Freedom of the Press 2013 - Eritrea
|Publication Date||9 August 2013|
|Cite as||Freedom House, Freedom of the Press 2013 - Eritrea, 9 August 2013, available at: http://www.refworld.org/docid/5208a218d.html [accessed 30 March 2017]|
|Disclaimer||This is not a UNHCR publication. UNHCR is not responsible for, nor does it necessarily endorse, its content. Any views expressed are solely those of the author or publisher and do not necessarily reflect those of UNHCR, the United Nations or its Member States.|
Press Status: Not Free
Press Freedom Score: 94
Legal Environment: 30
Political Environment: 40
Economic Environment: 24
Eritrea continued to rank among the worst media environments in the world in 2012. It has lacked any form of privately owned media since 2001, when the government banned the once-vibrant private press. Key editors and journalists were imprisoned, and the crackdown later extended to state-employed journalists.
The constitution guarantees freedoms of speech and of the press, but these rights are ignored in practice. The 1996 Press Proclamation Law mandates that all newspapers and journalists be licensed. It also stipulates that publications must be submitted for government approval prior to release, and prohibits reprinting articles from banned publications.
According to the Committee to Protect Journalists, 28 journalists were imprisoned in Eritrea as of December 2012, the fourth largest number in the world after Iran, Turkey, and China. Nine have been in prison since 2001, and almost all are being held incommunicado. There is little information on the condition of those imprisoned, though unconfirmed reports indicate that several jailed journalists are in very poor health or have died in detention. In February and March 2011, four journalists working for the government radio and television station, Dimtsi Hafash, were arrested and imprisoned; the government has yet to disclose the charges against them. Journalist Tesfalidet Mebrahtu, also with Dimtsi Hafash, was arrested at the same time for allegedly planning to flee the country, but was released in 2012.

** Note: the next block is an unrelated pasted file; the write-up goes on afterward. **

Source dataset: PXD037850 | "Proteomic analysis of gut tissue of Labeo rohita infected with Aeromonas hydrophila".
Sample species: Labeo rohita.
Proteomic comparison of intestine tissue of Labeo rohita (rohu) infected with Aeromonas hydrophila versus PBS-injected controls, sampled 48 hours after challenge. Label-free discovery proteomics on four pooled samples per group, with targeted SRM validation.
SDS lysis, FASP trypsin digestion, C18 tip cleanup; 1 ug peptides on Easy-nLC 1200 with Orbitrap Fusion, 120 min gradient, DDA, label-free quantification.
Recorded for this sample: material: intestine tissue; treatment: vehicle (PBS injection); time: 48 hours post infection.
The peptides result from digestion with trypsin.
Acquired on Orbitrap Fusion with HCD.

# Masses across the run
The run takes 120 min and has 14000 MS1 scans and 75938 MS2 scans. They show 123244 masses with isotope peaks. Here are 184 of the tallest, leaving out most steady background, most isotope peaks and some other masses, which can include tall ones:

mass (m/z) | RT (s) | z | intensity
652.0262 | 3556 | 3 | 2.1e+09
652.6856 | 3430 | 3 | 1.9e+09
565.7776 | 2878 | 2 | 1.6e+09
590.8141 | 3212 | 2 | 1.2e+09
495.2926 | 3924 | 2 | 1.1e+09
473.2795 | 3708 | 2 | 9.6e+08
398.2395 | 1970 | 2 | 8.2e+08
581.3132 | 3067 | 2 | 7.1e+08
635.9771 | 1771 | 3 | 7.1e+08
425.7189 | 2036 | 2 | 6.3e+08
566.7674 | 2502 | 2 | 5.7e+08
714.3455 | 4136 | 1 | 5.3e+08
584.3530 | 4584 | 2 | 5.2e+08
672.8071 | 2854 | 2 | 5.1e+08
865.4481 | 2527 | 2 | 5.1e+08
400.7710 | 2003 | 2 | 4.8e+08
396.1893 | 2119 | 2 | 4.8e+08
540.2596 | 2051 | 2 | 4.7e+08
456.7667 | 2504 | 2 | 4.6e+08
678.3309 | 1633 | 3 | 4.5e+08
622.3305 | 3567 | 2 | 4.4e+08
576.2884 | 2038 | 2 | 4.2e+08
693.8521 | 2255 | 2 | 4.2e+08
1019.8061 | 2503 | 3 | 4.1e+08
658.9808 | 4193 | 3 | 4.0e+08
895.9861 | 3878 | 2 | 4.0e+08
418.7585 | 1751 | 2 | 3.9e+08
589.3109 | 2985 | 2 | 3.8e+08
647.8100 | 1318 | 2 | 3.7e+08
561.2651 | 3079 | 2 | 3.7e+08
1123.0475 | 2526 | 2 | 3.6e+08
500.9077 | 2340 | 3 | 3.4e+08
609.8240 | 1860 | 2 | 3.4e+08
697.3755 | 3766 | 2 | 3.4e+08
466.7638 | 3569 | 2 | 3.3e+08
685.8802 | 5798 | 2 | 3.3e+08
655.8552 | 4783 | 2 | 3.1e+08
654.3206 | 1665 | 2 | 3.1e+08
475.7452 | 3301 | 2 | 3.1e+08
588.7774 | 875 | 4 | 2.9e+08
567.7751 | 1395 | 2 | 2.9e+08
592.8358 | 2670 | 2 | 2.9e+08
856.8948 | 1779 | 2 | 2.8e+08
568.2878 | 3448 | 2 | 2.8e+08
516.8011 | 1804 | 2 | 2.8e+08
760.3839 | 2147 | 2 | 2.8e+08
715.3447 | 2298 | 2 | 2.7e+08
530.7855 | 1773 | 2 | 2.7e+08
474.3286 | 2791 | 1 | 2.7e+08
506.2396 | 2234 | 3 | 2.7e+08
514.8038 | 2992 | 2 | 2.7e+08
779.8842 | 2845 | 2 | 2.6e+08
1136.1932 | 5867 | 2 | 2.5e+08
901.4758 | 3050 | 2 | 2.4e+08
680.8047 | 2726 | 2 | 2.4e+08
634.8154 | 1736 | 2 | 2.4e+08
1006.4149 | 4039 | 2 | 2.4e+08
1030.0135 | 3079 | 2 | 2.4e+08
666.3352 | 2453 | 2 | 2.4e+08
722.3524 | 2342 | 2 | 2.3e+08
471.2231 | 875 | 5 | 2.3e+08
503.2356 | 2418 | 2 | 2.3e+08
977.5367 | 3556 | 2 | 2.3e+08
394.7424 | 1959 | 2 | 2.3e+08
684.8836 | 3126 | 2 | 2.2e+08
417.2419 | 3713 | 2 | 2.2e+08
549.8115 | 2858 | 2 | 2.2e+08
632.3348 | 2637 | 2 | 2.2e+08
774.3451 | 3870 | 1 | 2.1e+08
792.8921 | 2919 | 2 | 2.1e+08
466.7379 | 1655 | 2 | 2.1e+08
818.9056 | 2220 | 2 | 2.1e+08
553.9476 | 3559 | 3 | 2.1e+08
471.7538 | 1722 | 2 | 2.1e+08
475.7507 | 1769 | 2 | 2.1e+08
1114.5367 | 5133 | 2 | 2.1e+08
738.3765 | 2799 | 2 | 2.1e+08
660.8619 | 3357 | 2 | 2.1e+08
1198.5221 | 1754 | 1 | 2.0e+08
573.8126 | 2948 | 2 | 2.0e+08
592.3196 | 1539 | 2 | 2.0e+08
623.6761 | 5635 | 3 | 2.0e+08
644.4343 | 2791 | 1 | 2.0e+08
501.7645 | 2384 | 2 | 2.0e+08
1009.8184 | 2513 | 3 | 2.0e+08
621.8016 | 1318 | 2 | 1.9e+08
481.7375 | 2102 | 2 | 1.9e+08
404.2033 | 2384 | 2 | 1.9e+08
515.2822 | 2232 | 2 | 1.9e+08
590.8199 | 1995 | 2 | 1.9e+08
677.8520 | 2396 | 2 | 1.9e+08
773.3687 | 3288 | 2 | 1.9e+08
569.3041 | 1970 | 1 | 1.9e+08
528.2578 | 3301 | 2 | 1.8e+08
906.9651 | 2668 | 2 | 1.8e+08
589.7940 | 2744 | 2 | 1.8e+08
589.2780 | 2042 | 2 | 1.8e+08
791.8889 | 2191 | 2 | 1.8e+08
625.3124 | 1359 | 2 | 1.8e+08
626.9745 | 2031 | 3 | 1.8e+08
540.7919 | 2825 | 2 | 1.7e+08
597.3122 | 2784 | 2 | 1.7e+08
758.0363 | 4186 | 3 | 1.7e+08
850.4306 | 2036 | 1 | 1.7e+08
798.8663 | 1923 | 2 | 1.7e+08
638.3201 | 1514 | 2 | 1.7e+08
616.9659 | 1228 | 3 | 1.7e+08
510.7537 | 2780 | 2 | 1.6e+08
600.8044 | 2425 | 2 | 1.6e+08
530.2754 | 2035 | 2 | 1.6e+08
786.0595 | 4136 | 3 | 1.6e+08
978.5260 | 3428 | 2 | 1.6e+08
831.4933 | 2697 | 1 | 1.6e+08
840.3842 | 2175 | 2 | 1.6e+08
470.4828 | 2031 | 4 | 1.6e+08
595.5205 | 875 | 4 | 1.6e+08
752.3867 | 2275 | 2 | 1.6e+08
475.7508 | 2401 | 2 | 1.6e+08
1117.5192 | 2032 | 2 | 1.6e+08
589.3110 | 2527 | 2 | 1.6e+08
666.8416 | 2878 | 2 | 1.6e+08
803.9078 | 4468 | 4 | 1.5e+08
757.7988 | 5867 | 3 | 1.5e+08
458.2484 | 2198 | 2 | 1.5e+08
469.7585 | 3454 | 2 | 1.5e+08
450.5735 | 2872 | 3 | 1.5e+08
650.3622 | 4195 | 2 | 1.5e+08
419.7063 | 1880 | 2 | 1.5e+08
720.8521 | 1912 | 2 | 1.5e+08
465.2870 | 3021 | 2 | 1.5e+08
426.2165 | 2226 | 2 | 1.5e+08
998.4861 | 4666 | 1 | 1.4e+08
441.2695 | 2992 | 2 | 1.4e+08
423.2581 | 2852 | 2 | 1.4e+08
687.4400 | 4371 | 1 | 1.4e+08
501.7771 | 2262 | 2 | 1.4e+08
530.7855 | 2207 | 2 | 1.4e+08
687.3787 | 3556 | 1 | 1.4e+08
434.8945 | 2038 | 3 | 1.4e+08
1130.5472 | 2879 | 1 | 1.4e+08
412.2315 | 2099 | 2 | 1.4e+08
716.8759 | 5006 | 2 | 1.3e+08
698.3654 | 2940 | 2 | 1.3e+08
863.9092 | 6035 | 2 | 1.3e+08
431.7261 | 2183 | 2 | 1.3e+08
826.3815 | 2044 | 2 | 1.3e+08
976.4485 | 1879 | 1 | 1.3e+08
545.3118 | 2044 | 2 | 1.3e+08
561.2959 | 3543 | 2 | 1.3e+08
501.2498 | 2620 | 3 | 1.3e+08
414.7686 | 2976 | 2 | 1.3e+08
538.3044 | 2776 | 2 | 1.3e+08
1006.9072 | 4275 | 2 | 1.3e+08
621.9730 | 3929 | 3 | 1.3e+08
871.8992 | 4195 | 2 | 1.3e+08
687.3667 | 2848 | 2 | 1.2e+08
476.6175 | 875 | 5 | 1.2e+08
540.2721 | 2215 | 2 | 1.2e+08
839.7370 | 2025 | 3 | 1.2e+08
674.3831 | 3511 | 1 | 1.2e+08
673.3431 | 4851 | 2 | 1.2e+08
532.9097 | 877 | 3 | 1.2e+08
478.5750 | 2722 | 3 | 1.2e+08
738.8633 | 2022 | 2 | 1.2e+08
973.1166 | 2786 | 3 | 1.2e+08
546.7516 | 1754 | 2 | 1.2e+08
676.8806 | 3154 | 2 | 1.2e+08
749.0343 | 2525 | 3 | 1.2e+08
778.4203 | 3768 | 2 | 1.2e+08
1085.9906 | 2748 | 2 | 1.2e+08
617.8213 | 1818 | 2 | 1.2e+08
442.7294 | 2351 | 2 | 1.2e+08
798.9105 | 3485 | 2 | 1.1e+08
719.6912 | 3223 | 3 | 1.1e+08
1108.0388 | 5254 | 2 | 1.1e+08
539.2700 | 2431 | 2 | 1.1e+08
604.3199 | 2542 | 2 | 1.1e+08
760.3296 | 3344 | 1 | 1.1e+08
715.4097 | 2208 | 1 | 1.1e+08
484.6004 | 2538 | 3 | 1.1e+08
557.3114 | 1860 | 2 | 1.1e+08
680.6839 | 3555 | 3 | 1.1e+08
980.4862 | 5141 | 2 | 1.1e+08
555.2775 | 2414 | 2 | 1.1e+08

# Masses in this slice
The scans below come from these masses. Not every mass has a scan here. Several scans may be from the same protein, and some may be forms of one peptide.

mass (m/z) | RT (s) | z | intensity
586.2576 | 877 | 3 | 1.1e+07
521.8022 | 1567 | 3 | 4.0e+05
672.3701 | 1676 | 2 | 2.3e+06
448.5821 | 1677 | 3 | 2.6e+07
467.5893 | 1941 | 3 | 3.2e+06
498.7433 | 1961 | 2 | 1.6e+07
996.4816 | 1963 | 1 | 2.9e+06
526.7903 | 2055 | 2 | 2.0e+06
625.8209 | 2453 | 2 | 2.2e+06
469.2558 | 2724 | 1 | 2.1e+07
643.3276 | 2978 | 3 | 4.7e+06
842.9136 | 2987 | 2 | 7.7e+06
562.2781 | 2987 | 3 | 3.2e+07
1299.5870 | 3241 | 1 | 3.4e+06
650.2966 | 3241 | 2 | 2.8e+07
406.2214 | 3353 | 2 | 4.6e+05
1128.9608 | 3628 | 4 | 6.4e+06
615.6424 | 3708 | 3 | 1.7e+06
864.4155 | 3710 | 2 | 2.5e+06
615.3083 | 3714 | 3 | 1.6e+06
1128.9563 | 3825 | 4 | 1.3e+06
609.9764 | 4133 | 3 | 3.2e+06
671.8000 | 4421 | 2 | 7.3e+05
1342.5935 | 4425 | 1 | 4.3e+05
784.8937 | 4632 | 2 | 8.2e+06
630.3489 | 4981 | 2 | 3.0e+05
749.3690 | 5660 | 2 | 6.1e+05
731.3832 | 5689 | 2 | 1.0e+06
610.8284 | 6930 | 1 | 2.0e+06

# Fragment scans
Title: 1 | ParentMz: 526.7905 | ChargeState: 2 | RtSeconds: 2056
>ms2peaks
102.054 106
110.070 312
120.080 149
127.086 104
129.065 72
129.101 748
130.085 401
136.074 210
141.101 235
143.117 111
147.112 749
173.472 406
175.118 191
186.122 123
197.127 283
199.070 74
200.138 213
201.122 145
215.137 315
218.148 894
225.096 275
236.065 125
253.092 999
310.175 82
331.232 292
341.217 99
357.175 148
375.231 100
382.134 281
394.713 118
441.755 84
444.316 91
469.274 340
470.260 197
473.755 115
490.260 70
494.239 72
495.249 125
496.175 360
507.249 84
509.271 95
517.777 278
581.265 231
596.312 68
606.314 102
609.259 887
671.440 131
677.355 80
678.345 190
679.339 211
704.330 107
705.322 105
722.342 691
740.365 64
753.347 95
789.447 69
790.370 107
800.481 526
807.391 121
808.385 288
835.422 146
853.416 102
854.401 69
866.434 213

Most independent or critical journalists have left the country due to intimidation and arbitrary imprisonment, and those who remain engage in self-censorship. The minister of information, Ali Abdu, reportedly fled into exile in late 2012 while on a trip in Europe. Individuals who seek refuge abroad have come under continued pressure. In December 2012, Eritrean journalists Abdalal Mahmoud Hiabu and Haroun Adam of the Sudan-based Eritrean Centre for Media Services were detained without charge by Sudanese authorities. They remained in custody at year's end.
Foreign journalists are not able to freely enter the country and are generally not welcome unless they agree to report favorably about the regime. There have been occasional reports from journalists operating undercover, and President Isaias Afwerki has granted interviews to foreign broadcasters such as Sweden's TV4 and the Qatar-based Al-Jazeera. However, it remained almost impossible for foreign journalists to report from within the country in 2012.
The three newspapers, two television stations, and three radio stations that operate in the country remain under state control. Individuals are allowed to purchase satellite dishes and subscribe to international media, though the importation of foreign publications without prior approval is not permitted. Several radio stations run by Eritreans abroad are attempting to reach listeners in Eritrea, including opposition-aligned stations broadcasting from Ethiopia and Radio Erena, which broadcasts via satellite and over the radio from Paris. In mid-2012 there were reports that Radio Erena's signal was being jammed, and as of the end of the year the station was still not accessible on satellite, although it was streaming on the internet.
The government requires all internet service providers to use state-controlled internet infrastructure. Many websites managed by Eritrean exiles are blocked, as is the video-sharing website YouTube. Authorities are believed to monitor e-mail communications, although internet use is limited, with just 0.8 percent of the population able to access the medium in 2012.